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Shadow – 2018 Yimou Zhang
- After the disastrous The Great Wall (also known as the Matt Damon ponytail movie) in 2016, it would have been tempting to write off legendary auteur Yimou Zhang as past his prime or washed up. Shadow is certainly a return to form even if it never hits the highs of 2002’s Hero.
- There are three rival kingdoms divided in ancient China. This is the Wuxia genre even if much of it plays out like a chamber drama (The Lion in Winter, The Man in the Iron Mask, and yes, Shakespeare) until we get to the action in the second half. The narrative is full of power plays, decoys, and doubles.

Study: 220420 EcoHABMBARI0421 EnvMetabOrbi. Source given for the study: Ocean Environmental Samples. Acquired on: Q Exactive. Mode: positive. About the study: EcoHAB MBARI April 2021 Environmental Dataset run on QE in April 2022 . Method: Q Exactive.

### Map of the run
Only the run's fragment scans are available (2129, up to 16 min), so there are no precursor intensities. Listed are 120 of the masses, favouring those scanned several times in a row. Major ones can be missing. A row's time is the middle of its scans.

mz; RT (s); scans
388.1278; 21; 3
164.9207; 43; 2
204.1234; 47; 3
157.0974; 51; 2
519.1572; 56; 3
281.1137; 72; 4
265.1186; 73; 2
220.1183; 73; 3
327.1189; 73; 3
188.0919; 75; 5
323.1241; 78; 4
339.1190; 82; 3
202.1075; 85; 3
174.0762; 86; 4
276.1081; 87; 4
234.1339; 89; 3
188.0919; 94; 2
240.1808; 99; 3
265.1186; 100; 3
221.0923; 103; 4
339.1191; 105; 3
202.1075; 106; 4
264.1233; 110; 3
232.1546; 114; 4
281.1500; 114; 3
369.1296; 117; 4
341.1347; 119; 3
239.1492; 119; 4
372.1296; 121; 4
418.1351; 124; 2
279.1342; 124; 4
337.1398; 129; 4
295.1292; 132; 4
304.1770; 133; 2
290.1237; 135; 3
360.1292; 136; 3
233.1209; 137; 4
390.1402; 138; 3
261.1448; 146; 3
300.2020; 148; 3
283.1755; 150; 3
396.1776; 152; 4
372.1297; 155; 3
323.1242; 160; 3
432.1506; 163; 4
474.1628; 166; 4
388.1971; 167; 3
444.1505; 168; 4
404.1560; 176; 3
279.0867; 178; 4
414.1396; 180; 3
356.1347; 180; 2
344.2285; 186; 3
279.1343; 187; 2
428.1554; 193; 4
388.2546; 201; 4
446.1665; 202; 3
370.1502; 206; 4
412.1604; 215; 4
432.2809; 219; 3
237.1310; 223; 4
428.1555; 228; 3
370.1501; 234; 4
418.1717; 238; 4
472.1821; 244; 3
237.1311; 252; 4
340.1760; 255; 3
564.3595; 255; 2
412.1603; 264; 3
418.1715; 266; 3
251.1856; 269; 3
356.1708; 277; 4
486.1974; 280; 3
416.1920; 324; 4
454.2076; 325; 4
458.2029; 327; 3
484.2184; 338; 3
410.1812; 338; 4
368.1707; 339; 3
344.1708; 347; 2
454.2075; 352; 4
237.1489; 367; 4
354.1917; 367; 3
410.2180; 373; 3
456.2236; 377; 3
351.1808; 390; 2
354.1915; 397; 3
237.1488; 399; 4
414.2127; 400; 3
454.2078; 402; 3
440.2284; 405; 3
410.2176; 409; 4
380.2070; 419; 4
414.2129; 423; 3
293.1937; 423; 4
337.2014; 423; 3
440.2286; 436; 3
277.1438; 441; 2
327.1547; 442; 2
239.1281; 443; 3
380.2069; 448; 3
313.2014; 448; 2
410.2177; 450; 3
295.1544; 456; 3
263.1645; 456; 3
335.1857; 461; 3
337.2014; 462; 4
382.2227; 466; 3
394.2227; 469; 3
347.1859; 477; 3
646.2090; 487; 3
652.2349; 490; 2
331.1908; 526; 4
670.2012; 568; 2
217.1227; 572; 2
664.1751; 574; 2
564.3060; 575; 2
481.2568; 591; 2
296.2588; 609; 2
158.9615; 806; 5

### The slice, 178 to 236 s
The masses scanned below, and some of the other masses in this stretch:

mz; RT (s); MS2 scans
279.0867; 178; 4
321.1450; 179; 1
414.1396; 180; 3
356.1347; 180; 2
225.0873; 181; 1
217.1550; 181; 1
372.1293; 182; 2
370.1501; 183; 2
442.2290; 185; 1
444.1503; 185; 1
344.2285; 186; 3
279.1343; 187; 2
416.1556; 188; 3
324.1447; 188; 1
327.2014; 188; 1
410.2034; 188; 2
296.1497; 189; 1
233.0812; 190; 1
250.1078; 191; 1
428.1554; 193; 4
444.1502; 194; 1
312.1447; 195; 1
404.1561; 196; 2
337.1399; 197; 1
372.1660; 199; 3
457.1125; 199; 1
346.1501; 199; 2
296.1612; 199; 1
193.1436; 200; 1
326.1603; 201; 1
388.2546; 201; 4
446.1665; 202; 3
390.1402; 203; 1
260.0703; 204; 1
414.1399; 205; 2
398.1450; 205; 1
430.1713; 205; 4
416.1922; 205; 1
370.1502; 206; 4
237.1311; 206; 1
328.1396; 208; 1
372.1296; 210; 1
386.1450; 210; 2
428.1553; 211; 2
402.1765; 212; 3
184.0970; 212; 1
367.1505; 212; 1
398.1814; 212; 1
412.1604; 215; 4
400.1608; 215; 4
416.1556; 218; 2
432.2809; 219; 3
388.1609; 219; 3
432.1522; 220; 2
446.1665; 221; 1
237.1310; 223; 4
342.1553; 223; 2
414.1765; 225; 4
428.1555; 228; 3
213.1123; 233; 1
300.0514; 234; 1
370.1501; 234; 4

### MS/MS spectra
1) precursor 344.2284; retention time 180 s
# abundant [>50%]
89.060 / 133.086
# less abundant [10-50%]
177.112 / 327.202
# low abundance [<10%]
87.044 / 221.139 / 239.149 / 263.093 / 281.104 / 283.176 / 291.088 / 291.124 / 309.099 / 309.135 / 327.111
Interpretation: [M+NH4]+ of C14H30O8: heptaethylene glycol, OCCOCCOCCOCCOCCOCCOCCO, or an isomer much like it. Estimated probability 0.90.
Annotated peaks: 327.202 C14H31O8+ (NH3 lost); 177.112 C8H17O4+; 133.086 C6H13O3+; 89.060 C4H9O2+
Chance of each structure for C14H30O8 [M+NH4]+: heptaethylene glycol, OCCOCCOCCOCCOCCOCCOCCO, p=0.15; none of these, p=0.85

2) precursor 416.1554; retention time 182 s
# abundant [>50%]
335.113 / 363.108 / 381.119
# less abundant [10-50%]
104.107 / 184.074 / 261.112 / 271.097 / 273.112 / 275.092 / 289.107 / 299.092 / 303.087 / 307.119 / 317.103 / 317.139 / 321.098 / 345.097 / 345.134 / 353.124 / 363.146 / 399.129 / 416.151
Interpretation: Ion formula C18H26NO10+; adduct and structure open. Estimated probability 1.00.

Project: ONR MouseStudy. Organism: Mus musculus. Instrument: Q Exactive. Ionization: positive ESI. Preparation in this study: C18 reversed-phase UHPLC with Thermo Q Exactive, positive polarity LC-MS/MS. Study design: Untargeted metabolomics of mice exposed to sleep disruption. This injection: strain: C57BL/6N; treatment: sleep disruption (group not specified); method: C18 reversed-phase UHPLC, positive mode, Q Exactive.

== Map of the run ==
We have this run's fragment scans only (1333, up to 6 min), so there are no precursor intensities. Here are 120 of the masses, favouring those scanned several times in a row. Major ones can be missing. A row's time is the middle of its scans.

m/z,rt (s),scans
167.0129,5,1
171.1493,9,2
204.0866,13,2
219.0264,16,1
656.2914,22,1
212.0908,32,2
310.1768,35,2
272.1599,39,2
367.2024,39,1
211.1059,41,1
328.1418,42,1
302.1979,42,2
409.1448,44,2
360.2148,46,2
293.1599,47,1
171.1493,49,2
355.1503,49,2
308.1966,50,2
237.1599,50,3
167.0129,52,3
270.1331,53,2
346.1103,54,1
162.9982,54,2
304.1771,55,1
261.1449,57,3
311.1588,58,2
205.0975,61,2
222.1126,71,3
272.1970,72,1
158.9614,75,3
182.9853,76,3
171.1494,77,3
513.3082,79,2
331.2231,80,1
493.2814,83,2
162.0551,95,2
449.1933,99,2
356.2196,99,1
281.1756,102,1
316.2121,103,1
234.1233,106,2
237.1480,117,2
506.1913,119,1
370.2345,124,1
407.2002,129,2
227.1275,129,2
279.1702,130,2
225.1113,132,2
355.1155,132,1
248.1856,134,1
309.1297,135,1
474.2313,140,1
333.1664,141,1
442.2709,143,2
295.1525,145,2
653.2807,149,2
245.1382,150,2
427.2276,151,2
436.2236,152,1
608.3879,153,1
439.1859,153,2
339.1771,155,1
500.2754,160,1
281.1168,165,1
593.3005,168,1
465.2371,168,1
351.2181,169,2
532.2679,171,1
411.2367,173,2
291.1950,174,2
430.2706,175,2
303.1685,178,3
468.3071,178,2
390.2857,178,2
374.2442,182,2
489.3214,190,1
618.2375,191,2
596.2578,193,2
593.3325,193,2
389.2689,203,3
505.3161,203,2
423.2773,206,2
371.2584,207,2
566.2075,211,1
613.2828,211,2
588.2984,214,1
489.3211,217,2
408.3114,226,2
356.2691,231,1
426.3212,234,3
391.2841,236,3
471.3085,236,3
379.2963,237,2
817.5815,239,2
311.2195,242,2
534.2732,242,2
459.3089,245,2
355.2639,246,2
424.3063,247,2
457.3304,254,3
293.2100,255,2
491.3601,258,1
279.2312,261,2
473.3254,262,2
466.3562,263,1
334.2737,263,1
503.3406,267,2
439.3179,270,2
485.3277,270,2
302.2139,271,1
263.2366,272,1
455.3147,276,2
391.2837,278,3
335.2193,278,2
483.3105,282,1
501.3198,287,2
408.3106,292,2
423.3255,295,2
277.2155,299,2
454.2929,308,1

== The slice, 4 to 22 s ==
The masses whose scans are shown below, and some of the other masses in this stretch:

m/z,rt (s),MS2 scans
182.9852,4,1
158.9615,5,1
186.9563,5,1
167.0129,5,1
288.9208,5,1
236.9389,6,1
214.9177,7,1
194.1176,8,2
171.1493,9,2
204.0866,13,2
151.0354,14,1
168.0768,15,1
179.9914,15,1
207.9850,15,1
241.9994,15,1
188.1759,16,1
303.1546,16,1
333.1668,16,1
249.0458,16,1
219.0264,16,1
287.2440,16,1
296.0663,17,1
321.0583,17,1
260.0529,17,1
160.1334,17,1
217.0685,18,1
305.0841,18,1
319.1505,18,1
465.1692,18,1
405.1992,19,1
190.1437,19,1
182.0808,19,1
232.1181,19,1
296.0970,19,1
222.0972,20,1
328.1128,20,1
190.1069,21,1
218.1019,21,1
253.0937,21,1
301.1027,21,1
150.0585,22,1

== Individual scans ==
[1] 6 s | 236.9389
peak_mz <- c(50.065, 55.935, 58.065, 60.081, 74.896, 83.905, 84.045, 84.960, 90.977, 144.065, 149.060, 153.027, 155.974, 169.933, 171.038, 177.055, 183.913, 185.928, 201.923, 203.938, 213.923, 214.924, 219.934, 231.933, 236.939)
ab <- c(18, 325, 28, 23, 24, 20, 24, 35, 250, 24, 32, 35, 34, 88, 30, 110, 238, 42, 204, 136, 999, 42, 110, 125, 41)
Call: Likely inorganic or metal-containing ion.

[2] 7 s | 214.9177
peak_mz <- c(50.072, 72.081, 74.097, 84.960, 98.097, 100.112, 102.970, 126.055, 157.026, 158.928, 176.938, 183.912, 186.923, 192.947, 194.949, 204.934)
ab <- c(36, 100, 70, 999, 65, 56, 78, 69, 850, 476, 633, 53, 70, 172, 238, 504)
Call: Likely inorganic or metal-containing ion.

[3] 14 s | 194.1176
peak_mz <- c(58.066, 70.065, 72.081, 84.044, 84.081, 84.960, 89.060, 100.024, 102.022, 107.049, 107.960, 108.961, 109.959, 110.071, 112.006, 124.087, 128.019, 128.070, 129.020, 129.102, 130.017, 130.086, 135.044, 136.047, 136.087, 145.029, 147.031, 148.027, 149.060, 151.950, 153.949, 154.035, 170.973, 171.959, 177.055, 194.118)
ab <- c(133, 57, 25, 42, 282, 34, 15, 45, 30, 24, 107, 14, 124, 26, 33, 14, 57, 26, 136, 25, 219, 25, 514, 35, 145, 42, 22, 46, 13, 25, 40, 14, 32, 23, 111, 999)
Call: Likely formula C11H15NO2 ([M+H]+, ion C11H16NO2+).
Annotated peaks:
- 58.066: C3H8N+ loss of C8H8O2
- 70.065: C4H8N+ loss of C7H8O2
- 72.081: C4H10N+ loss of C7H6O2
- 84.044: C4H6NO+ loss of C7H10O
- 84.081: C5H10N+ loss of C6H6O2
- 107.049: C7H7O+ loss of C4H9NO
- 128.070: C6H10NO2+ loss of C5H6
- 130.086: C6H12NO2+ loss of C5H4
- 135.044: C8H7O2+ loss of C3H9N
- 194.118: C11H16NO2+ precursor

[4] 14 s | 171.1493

- Shadow is feat of grayscale color. It was shot digitally, in color, and then changed in post-production to this breathtaking monochrome (except for the faces- which takes some adjusting). It plays out like Hero meets Sin City. This helps supplement and round out the body of work that produced not only Hero but The House of Flying Daggers as well. The color is not the only portion of Shadow that is both hauntingly beautiful and meticulously designed. Yimou Zhang is clearly a master of symmetrical compositions and mise-en-scene. There are overhead shots of the Tai Chi diagram (captured perfectly) and flowing robes (another feat of costume design work adding to the mise-en-scene). There is this stylized decal glass mural (gray of course) that is often used to obstruct and design the frame (Fassbinder’s Despair – 1978- uses something similar).
- The bamboo forest at the 49-minute mark is a standout. But there are another half-dozen shots at least that belong on the wall in an art museum. In one such composition, Yimou Zhang is sets a frame to make Wes Anderson proud, and even has the smoke coming from a lantern to add to the color (gray).
- Highly Recommend- top 10 of the year quality